Paul Irish

I make the www fun.

Conditional Stylesheets vs CSS Hacks? Answer: Neither!

…or… <html>’s conditional classes

From what I’ve seen a good number of developers these days are split between conditional stylesheets and css hacks.

You’re used to seeing this:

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  <link rel="stylesheet" type="text/css" media="screen" href="css/style.css" />
  <!--[if IE 7]><link rel="stylesheet" type="text/css" media="screen" href="css/ie7.css"  />< ![endif]-->
  <!--[if IE 6]><link rel="stylesheet" type="text/css" media="screen" href="css/ie6.css"  />< ![endif]-->

But probably also plenty of this:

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div.infoBox { float: left; margin-left: 10px; _margin-left: 5px; }

CSS hacks to target specific browsers stay where the rest of your styles are, but they certainly don’t validate. For sometime now, the standards community has rallied around conditional stylesheets as a solution to the validation problem.

There are a few problems with it though:

  • Conditional stylesheets mean 1 or 2 additional HTTP requests to download
  • As they are in the the <head>, the rendering of the page waits until they’re totally loaded.
  • Also - Yahoo’s internal coding best practices do not recommend conditional stylesheets
  • It can separate a single CSS rule into multiple files. I’ve spent a lot of time wondering “Where the eff is that rule coming from!?” when it turned out to be tucked away in a conditional stylesheet.

Here’s my proposed solution:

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<!--[if lt IE 7]>      <html class="ie6"> <![endif]-->
<!--[if IE 7]>         <html class="ie7"> <![endif]-->
<!--[if IE 8]>         <html class="ie8"> <![endif]-->
<!--[if gt IE 8]><!--> <html>         <!--<![endif]-->

Using the same conditional comments, we’re just conditionally adding an extra class onto the html tag. This allows us to keep our browser-specific css in the same file:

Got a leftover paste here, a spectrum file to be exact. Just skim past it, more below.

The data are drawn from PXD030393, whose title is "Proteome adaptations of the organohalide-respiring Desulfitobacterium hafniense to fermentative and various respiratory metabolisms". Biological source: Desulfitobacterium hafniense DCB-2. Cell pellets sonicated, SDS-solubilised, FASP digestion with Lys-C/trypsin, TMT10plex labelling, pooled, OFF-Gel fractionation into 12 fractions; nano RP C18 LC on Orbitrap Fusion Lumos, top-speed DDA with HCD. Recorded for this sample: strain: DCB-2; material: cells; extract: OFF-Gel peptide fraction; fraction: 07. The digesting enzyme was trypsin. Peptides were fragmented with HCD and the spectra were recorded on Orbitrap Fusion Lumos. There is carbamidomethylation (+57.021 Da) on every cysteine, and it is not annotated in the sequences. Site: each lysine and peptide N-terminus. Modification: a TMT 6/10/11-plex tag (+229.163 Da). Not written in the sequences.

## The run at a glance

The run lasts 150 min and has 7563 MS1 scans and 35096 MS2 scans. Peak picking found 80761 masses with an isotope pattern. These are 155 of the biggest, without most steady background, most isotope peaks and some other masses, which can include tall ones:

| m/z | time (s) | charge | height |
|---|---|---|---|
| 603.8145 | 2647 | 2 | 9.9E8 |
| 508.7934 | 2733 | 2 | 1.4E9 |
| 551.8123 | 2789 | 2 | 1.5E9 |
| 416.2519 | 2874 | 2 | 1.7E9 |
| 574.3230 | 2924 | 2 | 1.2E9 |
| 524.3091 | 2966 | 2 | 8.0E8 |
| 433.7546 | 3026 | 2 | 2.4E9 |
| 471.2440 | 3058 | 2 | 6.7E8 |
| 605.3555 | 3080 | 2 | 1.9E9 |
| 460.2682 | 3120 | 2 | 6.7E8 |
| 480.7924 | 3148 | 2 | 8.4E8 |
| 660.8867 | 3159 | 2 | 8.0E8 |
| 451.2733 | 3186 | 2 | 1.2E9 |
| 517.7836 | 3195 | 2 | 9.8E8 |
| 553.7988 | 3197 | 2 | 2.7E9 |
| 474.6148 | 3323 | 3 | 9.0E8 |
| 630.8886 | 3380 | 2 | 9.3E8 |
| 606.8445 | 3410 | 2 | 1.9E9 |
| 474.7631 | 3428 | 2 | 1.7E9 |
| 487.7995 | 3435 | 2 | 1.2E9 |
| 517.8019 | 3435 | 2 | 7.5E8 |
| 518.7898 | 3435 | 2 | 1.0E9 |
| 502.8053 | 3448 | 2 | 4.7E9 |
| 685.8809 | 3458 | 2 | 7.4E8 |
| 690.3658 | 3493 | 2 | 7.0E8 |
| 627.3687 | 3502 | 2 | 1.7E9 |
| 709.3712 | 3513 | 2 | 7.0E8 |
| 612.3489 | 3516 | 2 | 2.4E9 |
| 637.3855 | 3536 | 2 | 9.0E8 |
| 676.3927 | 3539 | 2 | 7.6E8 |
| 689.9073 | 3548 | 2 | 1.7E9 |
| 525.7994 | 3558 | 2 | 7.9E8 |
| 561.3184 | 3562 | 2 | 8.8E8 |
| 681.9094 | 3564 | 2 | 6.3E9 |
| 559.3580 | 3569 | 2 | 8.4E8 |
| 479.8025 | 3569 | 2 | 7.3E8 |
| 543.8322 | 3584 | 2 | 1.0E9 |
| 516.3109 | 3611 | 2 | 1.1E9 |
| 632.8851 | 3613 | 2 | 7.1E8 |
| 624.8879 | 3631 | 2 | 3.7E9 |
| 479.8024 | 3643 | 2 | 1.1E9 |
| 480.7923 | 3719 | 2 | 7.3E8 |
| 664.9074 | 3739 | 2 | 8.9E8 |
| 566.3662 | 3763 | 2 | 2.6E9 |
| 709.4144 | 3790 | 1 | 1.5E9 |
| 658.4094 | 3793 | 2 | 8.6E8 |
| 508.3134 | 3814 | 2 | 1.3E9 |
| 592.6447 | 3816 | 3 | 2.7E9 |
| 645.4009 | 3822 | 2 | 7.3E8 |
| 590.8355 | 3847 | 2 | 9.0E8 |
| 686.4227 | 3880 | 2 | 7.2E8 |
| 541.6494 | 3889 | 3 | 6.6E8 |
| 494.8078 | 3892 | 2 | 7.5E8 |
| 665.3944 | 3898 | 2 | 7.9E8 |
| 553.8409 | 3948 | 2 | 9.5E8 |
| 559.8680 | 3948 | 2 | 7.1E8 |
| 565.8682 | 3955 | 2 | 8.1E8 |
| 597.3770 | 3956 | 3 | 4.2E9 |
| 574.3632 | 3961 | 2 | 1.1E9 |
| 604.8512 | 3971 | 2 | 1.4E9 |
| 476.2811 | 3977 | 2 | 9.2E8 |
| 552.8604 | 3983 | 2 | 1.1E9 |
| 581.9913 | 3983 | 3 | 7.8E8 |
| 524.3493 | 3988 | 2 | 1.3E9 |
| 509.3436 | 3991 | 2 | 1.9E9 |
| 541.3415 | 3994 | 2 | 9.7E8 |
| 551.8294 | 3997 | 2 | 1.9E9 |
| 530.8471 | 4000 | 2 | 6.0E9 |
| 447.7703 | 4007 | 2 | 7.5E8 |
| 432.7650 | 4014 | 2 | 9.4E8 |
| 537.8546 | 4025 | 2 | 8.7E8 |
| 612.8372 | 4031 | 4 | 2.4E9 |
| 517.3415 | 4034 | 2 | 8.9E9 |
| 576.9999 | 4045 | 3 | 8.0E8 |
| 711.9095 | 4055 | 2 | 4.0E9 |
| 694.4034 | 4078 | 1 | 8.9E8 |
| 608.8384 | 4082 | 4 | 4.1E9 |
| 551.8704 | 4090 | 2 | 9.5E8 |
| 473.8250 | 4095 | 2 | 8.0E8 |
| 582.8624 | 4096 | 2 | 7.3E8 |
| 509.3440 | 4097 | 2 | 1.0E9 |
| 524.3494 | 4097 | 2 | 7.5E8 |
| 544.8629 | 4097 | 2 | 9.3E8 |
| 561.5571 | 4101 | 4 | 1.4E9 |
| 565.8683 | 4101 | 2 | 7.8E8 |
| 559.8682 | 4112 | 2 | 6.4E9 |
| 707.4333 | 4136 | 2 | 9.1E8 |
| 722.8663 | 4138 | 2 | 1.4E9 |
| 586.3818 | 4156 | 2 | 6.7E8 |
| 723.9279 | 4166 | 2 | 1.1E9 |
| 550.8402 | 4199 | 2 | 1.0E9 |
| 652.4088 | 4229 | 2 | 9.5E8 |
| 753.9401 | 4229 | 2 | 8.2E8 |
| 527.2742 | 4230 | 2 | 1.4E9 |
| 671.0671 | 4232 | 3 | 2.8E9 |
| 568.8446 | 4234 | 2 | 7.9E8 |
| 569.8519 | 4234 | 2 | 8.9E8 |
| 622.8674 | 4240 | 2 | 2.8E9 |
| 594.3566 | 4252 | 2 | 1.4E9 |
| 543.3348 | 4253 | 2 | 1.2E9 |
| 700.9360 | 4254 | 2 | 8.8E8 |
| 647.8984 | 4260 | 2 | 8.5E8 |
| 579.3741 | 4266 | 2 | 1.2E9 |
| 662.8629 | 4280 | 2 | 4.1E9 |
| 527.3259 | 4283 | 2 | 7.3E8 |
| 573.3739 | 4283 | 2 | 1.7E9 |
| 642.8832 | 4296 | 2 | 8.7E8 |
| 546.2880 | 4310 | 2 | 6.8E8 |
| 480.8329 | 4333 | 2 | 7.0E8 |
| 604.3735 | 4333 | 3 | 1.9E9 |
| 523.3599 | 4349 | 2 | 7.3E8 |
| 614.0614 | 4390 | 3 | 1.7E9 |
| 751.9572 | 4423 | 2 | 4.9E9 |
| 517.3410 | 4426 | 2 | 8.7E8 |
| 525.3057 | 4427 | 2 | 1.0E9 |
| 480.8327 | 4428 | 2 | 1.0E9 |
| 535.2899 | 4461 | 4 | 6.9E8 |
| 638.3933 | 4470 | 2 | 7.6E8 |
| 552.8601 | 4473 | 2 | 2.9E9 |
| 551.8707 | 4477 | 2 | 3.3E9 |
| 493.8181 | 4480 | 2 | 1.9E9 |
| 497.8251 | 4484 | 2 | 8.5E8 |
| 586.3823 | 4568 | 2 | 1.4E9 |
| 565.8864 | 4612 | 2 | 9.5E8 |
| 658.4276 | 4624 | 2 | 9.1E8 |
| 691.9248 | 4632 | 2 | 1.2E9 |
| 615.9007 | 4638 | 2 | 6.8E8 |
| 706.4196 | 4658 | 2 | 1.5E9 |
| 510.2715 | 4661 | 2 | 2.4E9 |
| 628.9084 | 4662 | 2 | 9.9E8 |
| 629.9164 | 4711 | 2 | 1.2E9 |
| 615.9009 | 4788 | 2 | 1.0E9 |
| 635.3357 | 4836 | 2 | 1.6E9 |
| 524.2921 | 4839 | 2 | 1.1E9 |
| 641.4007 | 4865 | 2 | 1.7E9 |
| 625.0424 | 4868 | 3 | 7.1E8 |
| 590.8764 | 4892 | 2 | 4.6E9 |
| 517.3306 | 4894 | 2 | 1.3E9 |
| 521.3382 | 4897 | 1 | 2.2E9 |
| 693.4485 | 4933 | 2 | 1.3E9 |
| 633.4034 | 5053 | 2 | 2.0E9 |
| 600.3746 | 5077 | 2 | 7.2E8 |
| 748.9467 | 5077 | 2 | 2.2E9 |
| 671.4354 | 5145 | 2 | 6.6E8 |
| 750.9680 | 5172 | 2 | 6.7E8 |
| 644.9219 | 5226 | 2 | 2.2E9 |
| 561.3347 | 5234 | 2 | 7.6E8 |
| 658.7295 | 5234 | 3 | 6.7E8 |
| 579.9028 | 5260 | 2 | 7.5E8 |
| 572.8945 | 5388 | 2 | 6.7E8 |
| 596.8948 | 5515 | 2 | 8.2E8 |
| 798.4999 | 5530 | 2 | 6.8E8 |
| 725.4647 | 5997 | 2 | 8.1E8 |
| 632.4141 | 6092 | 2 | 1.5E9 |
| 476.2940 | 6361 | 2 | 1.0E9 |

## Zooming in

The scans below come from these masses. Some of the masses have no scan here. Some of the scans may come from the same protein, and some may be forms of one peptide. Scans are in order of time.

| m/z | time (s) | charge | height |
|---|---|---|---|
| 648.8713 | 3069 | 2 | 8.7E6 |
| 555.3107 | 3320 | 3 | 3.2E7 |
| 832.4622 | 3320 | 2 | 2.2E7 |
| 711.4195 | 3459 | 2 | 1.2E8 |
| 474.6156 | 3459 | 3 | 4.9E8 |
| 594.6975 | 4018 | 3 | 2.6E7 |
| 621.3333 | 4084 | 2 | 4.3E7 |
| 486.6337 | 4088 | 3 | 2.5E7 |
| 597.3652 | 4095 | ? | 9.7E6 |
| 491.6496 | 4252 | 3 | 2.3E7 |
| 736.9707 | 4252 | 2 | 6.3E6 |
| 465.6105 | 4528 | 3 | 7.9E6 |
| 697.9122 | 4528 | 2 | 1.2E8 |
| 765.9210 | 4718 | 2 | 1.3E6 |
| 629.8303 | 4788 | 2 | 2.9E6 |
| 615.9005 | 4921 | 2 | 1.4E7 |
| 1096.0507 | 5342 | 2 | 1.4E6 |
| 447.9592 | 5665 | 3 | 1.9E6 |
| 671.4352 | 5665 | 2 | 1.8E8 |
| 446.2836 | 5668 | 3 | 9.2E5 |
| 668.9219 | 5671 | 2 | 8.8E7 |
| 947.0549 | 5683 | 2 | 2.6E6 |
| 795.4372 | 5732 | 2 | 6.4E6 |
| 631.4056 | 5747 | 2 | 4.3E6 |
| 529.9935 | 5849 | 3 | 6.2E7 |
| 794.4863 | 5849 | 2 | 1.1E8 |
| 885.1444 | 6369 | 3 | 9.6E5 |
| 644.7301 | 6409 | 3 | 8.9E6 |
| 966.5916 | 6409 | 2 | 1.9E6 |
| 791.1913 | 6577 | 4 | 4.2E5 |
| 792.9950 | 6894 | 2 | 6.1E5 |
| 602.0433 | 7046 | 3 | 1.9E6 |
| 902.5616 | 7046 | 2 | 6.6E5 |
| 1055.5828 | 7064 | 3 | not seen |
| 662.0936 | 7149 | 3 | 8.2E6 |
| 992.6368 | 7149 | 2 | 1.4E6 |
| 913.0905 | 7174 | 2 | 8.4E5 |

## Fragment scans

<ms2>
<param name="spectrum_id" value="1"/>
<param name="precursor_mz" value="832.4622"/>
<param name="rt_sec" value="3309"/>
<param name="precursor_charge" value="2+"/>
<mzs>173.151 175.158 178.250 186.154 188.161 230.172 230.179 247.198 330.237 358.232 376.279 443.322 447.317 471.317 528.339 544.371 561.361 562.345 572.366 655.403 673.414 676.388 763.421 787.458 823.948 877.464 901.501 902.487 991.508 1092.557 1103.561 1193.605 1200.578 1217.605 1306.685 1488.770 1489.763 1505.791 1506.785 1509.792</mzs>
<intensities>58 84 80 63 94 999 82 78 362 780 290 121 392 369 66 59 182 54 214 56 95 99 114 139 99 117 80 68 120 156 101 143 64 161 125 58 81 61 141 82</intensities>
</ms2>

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div.foo { color: inherit;}
.ie6 div.foo { color: #ff8000; }

Plus it totally validates and works in all browsers.

(Hat tip to Paul Hammond and Adam McIntyre for being s-m-r-t.)

2010.05.07: Patrick O’Neill put this technique on some steroids. I rather like it. See below:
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<!--[if lt IE 7]>  <html class="ie ie6 lte9 lte8 lte7"> <![endif]-->
<!--[if IE 7]>     <html class="ie ie7 lte9 lte8 lte7"> <![endif]-->
<!--[if IE 8]>     <html class="ie ie8 lte9 lte8"> <![endif]-->
<!--[if IE 9]>     <html class="ie ie9 lte9"> <![endif]-->
<!--[if gt IE 9]>  <html> <![endif]-->
<!--[if !IE]><!--> <html>             <!--<![endif]-->

Doug Avery of Viget points out he prefers to use this technique on the HTML tag, freeing the body tag for dynamic classes. That works just fine. I later changed all my sites to use it on HTML instead of body, actually… Also it combo’s really well with the Avoiding the FOUC v3.0 technique as well as Modernizr.

You fancy something different?

2010.05.07: Oh sheesh ya’ll. Mat Marquis pointed out the code would leave a page <body>-less in IE10, etc. (Well not really because IE would auto-construct a body tag, but anyway…) Some gt later and we’re good.

2010.05.20: Turns out IE conditionals around css files for IE6 can slow down your page load time in IE8! Crazy, right? The solution here avoids that, as does forcing IE to edge rendering.

2010.06.08: And then… Rob Larsen points out that when these conditional classes are applied to the HTML element, it doesn’t block. No empty comment necessary. I think that’s a new winner.

2010.09.07: Update follows!

Throw it on the html tag

Here is the new recommendation, and the one that’s in use in the HTML5 Boilerplate.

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<!--[if lt IE 7 ]> <html class="ie6"> <![endif]-->